Question: I am a Vice President of Sales & Marketing in a niche market with growth potential. I joined the company a little over a year ago. The CEO joined the company about three months ago.

Earlier this year, the organization decided to impose a 20% wage reduction by going to a four-day workweek instead of laying people off. Even though our financial outlook is improving, the organization is still under this constraint.

A few weeks ago, a junior employee on my sales team told me he is leaving the company to go to an indirect competitor. I accepted his resignation and two weeks’ notice. While I was on a trip, my boss (CEO) decided to cut him loose sooner without pay. It was a decision made without my input.

Last week, another employee told me he is leaving. This is an employee I would like to see stay with the company, he has long-term potential. I approached my boss about some options to keep him.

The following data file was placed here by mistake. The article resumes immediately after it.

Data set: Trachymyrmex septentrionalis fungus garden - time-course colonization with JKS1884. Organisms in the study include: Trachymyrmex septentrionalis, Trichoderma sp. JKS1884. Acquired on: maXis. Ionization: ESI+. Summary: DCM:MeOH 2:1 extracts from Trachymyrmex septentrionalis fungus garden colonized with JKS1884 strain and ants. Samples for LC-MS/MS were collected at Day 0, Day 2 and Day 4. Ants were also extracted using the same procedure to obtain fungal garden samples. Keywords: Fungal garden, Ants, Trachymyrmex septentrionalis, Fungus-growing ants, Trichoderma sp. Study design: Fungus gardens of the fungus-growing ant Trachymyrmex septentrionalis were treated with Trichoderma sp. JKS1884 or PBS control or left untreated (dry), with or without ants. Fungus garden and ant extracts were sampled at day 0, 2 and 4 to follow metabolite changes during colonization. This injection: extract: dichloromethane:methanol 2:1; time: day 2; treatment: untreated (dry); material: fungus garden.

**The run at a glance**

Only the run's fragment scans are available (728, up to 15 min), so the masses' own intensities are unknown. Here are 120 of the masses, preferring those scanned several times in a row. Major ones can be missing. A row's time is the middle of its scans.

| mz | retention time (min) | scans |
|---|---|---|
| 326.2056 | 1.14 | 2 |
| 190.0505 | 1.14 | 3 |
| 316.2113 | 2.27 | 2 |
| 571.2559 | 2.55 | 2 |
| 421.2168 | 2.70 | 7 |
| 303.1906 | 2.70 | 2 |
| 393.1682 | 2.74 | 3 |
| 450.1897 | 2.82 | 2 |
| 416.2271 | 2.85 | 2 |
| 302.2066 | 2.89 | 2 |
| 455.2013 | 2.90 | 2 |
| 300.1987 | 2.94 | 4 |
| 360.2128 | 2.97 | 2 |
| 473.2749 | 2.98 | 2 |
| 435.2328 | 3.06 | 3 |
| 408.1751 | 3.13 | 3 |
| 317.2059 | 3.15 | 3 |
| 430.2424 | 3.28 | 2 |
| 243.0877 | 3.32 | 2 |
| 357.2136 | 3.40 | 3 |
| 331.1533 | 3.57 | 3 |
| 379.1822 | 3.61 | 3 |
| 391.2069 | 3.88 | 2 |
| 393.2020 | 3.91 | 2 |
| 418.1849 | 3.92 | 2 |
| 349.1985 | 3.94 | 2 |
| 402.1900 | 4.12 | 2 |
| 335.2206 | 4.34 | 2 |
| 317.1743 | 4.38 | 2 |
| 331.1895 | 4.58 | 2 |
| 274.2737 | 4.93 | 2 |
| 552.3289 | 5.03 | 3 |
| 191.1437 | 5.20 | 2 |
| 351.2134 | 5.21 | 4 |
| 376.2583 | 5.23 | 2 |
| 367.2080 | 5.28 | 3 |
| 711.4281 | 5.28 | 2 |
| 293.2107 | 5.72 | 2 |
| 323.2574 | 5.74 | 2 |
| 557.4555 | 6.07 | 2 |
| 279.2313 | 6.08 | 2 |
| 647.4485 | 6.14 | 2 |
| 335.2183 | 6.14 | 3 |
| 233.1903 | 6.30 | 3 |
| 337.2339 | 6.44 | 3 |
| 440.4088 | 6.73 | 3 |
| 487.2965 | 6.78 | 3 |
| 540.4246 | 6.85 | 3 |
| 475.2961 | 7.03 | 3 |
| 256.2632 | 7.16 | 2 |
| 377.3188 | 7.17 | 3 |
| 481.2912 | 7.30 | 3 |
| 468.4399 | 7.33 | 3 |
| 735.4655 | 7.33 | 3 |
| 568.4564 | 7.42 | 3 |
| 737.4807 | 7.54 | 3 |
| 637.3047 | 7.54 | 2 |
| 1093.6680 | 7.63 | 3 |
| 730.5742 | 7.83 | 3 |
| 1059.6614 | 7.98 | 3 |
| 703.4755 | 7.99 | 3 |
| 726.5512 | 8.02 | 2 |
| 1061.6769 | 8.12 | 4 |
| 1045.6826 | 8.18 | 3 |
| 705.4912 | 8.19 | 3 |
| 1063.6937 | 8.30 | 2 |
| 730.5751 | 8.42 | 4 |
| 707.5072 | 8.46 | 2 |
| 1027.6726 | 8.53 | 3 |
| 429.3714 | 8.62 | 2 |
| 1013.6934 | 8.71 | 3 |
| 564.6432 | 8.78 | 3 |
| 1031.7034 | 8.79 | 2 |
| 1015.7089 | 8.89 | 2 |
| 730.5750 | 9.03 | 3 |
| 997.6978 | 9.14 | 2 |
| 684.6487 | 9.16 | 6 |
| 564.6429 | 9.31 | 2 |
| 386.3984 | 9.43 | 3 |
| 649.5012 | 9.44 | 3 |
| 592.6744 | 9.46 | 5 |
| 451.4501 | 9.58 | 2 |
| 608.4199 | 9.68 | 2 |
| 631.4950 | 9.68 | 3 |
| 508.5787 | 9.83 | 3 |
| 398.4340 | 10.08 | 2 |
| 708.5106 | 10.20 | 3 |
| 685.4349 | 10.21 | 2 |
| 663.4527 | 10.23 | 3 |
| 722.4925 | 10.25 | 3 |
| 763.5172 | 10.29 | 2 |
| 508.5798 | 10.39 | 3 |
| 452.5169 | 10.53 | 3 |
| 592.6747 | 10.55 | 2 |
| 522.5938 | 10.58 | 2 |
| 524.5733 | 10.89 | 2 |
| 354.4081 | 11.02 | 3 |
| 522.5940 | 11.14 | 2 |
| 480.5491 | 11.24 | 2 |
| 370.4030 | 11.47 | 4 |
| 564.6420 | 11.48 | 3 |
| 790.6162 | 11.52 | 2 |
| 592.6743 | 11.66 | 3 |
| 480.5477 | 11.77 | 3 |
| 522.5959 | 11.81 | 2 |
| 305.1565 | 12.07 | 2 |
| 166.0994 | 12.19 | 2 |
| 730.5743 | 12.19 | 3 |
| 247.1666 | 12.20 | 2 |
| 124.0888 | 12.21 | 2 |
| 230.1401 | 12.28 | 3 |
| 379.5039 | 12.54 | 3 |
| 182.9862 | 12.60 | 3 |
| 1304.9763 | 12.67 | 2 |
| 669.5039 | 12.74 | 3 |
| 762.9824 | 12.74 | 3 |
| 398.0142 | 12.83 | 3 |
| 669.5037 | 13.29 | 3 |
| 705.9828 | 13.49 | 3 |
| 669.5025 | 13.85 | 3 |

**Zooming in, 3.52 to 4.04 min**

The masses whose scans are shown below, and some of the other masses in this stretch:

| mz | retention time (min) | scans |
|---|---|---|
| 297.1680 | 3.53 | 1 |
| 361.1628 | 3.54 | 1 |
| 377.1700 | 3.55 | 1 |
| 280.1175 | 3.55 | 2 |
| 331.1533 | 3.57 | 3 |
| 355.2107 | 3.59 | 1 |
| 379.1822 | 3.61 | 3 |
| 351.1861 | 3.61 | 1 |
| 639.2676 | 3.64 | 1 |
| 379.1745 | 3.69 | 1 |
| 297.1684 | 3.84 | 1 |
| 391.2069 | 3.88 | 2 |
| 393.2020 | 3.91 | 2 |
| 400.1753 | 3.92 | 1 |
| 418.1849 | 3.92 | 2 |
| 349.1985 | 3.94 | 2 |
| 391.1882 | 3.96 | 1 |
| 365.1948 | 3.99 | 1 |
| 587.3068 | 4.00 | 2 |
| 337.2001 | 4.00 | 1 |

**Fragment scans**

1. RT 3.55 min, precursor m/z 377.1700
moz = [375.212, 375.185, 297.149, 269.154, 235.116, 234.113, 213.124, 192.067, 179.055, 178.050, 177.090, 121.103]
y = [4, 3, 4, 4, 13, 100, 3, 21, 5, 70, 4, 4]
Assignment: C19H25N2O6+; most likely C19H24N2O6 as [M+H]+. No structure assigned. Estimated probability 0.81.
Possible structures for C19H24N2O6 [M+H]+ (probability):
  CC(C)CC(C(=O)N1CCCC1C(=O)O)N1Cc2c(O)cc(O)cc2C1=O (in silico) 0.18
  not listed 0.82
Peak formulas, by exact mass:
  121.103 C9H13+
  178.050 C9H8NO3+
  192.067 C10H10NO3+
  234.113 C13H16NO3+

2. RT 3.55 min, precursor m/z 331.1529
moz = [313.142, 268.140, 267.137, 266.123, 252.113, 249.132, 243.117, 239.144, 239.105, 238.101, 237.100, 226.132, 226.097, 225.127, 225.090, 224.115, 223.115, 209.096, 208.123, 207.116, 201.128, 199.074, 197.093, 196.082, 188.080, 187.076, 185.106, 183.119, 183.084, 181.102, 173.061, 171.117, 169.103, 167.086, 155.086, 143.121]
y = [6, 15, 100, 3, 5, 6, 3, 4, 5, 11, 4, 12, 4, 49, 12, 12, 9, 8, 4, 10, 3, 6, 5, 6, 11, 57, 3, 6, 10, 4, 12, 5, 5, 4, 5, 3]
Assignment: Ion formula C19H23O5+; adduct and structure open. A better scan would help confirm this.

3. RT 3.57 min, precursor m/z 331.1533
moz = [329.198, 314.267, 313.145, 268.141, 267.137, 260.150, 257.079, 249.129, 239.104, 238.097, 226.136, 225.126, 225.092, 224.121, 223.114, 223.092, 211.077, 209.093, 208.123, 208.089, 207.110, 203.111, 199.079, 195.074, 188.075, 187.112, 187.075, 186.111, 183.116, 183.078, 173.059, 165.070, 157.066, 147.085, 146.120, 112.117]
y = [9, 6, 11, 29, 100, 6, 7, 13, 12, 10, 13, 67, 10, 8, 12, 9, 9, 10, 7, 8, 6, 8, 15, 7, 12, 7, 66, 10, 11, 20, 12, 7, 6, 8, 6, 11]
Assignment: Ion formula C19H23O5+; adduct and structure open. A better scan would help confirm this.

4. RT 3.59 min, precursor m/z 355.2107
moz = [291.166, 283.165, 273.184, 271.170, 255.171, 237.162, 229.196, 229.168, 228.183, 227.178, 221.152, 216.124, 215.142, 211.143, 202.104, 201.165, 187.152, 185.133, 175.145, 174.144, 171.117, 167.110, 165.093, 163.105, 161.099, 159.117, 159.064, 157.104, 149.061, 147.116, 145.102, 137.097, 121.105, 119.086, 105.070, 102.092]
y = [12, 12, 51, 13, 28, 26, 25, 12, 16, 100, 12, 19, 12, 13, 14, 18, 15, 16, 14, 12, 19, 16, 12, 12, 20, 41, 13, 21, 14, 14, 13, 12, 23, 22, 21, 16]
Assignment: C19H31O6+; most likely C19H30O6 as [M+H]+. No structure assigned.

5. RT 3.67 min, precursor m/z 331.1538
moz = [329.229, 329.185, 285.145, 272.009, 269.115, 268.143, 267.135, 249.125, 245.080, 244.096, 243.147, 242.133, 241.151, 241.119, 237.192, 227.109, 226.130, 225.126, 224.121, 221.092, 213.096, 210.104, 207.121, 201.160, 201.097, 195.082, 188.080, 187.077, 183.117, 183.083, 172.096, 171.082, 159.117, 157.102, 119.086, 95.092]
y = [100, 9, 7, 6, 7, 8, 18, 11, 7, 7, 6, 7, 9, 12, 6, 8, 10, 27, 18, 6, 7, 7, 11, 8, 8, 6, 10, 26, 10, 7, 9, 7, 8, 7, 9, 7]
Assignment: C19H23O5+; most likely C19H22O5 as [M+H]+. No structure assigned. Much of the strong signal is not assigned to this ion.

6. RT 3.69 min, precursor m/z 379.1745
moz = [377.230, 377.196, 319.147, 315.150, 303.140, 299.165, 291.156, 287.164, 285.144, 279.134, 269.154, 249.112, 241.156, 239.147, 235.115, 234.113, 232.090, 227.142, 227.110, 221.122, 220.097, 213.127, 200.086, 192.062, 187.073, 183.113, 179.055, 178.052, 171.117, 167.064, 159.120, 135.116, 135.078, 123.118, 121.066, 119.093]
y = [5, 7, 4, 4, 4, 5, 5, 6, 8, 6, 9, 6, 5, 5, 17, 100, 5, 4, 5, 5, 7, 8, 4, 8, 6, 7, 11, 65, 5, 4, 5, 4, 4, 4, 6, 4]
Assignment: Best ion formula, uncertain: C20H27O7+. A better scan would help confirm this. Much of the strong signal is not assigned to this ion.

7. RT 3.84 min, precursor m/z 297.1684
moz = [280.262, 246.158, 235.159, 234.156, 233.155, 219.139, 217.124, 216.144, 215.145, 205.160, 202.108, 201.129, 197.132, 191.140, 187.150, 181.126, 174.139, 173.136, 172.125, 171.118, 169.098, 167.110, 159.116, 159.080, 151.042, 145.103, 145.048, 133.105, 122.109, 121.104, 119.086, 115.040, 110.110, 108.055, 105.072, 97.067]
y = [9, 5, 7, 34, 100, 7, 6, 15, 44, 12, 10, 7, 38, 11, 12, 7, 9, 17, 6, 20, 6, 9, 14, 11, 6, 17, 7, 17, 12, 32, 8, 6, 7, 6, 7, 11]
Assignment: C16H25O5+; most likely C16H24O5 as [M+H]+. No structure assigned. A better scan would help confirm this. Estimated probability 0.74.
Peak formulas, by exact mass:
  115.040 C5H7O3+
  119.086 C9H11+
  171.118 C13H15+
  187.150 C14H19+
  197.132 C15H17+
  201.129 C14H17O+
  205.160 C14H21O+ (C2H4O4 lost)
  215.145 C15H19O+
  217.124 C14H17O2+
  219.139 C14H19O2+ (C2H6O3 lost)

His response was, “It looks like he is giving us another opportunity to reorganize.”

I have now learned that a third person from my organization is planning to leave by the end of the year. How do I make a case to the CEO that there seems to be a systemic problem?

Jim R.


Answer: There are a number of themes in your question. I will try to address them succinctly.

  1. Employees often value a company who tries to save jobs. However, when the company is seeing signs of life, they will expect to return to the status quo. Your organization is failing to do this for them.
  2. If a company continues to have trouble, the more human approach is to make the employee cuts, otherwise good people will leave. You are seeing results of not addressing #1.
  3. There are leaders who make an effort to develop people and then there are bosses who believe anyone is replaceable. I think your boss sits in the later camp.
  4. The best case you can make is to show how losing people will affect sales and profitability. Bottom line numbers usually get the CEO’s attention.

To be truthful, I do not know if you will be successful in making a case to the CEO. A better course of action – see if he is willing to share his plan with you. My hunch is he has one and he is following it. Then you can decide if you want to be a player, rather than being a pawn in the organization.